The Futuristic Bridget Bardot Arrived in Halifax Friday Morning. The vessel is owned by the Sea Shepard Conservation society. I covered a brief history of the vessel, and Sea Shepard in this Herald Column.
Originally named Cable and Wireless Adventurer she was built for the purpose of circumnavigating the world in less than 80 days. This was successfully accomplished in July 1998 in 74 days, 20 hours, 58 minutes. Sea Shepard acquired the vessel in 2010. The 114′ long trimaran is powered by two 500hp engines, and has a top speed of 50km/h.
This week in the Herald, I cover the announcement that Group Ocean will be building 4 new Tugs for the Navy. These will replace the 5 Glen Class tugs, and 2 Fire Class boats. 3 Glen Tugs are currently stationed in Halifax. Firebird was retired and sold in 2014. The remaining 2 tugs and fire-boat are in service in Esquimalt.
This week I talk about the Alam Sayang, a ship that lost power in Canadian Waters off BC. This Case is problematic for a few reasons: 1. we first heard about it from the Americans. 2.both Canadian ETV’s were dispatched, but didn’t really do anything 3.the American ETV did – likely in contravention of our Cabotage Laws 4. The USCG and Washington state Department of Ecology were able to tell me what they knew within a couple of hours of me asking on Thursday. it Took DFO 24 hours to acknowledge my request, and a full answer was provided late Monday
the ETV’s also dont meet the requirements as set out in the RFP the CITT has found, after Hieltsuk Horizon Maritime Services complained. the procurement is currently under review.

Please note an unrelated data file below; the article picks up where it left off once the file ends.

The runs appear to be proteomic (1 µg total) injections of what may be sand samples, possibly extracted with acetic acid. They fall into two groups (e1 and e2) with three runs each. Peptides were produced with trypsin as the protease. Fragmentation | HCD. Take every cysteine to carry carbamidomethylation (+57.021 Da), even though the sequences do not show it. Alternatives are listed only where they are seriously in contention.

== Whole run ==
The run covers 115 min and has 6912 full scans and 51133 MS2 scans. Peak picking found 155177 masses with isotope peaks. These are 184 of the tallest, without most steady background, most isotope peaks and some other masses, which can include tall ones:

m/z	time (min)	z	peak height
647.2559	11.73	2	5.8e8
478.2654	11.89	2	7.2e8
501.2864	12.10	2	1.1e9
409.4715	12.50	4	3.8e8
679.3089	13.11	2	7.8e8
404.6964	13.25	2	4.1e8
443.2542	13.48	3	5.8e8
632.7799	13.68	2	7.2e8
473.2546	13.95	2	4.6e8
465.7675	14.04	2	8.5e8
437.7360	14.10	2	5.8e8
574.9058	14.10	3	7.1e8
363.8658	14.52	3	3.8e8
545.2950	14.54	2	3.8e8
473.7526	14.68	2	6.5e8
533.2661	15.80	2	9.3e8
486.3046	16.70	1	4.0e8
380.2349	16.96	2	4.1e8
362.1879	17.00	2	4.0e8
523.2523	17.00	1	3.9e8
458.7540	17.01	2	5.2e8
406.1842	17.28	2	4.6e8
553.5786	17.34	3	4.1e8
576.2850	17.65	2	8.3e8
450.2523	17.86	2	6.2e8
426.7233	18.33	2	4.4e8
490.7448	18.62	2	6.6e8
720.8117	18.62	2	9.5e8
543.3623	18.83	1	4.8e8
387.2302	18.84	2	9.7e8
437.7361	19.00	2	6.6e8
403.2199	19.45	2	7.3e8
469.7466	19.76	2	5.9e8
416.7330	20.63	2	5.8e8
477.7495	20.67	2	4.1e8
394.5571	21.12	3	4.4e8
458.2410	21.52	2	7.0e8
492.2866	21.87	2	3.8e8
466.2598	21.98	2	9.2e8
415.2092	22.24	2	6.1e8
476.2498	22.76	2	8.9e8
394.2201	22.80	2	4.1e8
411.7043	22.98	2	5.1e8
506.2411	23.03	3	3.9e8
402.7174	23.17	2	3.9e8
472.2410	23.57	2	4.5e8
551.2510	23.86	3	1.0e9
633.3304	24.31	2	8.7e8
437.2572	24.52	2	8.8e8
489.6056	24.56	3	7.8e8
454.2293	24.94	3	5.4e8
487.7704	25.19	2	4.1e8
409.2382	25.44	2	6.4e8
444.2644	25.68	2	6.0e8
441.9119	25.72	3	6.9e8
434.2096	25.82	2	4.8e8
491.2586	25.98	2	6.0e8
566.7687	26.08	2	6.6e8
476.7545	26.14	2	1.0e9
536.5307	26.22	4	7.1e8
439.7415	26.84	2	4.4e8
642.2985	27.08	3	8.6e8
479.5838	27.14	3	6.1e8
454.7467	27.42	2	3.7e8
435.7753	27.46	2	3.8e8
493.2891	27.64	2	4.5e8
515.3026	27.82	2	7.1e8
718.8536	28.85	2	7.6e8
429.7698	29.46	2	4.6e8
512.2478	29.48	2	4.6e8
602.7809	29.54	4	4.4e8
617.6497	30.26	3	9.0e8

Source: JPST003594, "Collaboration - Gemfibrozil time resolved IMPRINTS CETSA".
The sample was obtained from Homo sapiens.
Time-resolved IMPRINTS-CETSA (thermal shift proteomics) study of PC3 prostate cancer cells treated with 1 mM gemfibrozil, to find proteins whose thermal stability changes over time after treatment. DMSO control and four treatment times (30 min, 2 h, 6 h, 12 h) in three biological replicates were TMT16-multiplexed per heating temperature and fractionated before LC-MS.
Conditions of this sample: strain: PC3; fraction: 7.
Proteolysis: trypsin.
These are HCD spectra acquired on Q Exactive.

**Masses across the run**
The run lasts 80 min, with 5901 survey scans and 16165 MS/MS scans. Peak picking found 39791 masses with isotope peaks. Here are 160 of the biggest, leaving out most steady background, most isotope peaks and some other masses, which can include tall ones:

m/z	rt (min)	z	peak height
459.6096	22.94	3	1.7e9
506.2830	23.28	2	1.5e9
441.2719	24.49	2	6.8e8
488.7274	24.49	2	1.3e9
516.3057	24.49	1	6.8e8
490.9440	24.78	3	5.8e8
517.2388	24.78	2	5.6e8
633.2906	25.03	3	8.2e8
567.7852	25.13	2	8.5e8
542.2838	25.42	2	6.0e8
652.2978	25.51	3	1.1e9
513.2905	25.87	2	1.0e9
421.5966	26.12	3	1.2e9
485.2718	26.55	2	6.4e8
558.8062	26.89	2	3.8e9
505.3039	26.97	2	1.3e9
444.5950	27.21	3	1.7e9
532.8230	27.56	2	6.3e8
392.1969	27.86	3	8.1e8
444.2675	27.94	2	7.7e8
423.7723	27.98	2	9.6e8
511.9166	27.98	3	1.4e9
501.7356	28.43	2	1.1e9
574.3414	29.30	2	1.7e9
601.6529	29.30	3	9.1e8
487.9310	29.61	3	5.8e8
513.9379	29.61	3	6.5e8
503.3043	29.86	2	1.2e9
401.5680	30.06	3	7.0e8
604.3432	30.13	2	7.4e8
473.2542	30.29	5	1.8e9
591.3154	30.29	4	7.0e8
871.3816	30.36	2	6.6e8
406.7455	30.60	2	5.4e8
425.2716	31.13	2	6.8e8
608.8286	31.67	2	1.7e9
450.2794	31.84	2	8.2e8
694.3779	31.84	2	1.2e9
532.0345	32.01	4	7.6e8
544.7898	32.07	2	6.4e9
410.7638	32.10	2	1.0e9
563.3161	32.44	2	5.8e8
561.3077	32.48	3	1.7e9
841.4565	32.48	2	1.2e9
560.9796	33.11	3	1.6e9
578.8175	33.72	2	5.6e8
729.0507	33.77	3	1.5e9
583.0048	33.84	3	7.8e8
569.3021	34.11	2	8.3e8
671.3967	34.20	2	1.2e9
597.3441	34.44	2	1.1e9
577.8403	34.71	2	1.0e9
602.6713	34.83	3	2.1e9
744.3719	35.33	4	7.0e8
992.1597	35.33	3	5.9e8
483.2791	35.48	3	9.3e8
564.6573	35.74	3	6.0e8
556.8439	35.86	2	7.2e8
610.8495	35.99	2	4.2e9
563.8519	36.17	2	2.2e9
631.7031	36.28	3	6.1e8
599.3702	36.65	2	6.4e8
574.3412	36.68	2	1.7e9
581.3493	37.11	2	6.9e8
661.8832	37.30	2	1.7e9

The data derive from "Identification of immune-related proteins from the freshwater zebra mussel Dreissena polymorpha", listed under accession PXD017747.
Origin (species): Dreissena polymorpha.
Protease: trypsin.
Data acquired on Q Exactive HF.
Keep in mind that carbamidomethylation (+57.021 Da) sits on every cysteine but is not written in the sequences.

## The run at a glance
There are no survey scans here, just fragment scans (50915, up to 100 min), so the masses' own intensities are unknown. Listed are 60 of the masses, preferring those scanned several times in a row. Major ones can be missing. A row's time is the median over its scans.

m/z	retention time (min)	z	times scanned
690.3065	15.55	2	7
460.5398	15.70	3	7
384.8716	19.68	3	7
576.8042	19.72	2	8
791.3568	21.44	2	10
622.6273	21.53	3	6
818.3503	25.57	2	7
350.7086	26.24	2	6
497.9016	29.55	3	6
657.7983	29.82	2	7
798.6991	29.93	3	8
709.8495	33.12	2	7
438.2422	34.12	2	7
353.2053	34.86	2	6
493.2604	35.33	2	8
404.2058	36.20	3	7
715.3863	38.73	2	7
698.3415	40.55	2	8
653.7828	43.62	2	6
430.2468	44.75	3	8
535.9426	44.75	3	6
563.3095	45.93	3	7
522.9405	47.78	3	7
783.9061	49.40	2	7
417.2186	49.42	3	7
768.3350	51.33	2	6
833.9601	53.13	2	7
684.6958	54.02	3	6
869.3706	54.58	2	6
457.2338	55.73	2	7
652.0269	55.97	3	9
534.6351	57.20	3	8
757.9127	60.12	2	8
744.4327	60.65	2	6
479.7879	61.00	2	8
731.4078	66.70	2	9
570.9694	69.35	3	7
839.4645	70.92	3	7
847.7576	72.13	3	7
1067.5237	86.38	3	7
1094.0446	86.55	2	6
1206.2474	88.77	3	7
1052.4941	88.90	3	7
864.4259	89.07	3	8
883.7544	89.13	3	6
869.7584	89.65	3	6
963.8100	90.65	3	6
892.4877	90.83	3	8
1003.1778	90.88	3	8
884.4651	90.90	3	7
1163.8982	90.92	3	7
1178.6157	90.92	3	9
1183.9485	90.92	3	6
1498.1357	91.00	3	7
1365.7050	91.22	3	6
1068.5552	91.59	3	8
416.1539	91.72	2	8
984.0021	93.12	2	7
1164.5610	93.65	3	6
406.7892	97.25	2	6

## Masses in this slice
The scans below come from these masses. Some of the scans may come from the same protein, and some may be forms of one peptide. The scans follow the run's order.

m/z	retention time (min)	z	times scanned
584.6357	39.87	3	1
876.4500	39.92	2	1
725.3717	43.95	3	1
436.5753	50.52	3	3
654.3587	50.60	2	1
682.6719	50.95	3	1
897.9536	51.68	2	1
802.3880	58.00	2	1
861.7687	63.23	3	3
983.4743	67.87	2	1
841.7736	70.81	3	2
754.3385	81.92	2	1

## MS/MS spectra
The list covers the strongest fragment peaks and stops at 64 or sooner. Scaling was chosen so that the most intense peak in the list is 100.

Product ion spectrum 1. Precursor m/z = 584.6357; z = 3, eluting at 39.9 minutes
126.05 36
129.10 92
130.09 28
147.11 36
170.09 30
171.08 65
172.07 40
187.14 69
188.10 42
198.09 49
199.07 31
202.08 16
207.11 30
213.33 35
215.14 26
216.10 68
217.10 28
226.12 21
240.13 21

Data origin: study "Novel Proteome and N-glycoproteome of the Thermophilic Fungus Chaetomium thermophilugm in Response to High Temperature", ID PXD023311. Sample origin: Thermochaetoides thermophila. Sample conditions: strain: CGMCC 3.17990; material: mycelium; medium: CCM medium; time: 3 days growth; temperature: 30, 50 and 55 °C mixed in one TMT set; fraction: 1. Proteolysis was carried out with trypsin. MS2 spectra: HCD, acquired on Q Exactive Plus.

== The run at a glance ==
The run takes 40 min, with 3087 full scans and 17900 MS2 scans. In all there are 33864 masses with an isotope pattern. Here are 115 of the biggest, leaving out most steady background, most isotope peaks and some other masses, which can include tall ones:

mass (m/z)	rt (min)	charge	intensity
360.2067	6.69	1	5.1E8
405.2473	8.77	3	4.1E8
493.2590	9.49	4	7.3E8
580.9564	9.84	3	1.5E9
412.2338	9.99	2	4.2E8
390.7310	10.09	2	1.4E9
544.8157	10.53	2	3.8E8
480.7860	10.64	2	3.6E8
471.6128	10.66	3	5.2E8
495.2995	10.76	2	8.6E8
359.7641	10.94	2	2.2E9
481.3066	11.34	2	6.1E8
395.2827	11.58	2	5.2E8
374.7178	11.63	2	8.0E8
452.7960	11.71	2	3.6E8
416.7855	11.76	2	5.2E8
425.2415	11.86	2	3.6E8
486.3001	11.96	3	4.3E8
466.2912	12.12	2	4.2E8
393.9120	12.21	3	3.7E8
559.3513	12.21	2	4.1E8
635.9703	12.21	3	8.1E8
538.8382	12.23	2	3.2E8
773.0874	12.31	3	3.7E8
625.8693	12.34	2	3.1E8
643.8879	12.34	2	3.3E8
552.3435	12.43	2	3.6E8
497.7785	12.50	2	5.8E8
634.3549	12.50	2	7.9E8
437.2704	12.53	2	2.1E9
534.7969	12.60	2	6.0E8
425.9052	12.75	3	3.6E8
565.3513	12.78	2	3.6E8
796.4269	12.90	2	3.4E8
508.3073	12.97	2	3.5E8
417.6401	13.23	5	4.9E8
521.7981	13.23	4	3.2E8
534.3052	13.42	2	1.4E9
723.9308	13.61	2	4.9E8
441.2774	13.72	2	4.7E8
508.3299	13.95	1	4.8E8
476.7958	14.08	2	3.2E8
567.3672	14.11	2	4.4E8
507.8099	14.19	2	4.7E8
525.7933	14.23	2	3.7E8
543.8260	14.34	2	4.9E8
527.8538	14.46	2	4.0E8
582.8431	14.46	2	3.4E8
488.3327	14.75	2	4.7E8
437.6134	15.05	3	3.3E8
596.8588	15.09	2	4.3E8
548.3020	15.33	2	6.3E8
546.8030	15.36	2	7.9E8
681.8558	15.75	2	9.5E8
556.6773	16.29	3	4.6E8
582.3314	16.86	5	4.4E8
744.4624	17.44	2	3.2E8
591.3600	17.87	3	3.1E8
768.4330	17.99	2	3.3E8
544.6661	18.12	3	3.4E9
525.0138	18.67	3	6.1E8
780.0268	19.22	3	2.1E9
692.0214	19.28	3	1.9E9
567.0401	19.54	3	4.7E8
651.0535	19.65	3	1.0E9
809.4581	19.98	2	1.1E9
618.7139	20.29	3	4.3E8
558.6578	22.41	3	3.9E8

I asked transport Canada’s media contact if they could “tell me if Transport Canada has received a copy of Davie shipbuilding’s letter regarding their safety concerns with the CCGS Hudson, and what actions ship safety will be taking.
Additionally, if TC has not been specifically addressed in the letter, given the concerns were raised publicly, is that sufficient notice for ship safety to take action, if not why not, and what action is being taken”
Their response was:
Transport Canada has not received the letter you are referring to.
The department takes its responsibility for marine safety and security very seriously. Large vessels are inspected and certificated annually by a Recognized Organization, which is a classification society that has an authorization agreement with Transport Canada to inspect and certify vessels. In addition, Transport Canada monitors selected vessels to verify compliance with applicable requirements, such as those set out in the Canada Shipping Act, 2001 and its associated regulations. When concerns are raised, Transport Canada takes appropriate measures if non-compliance or safety risks are identified.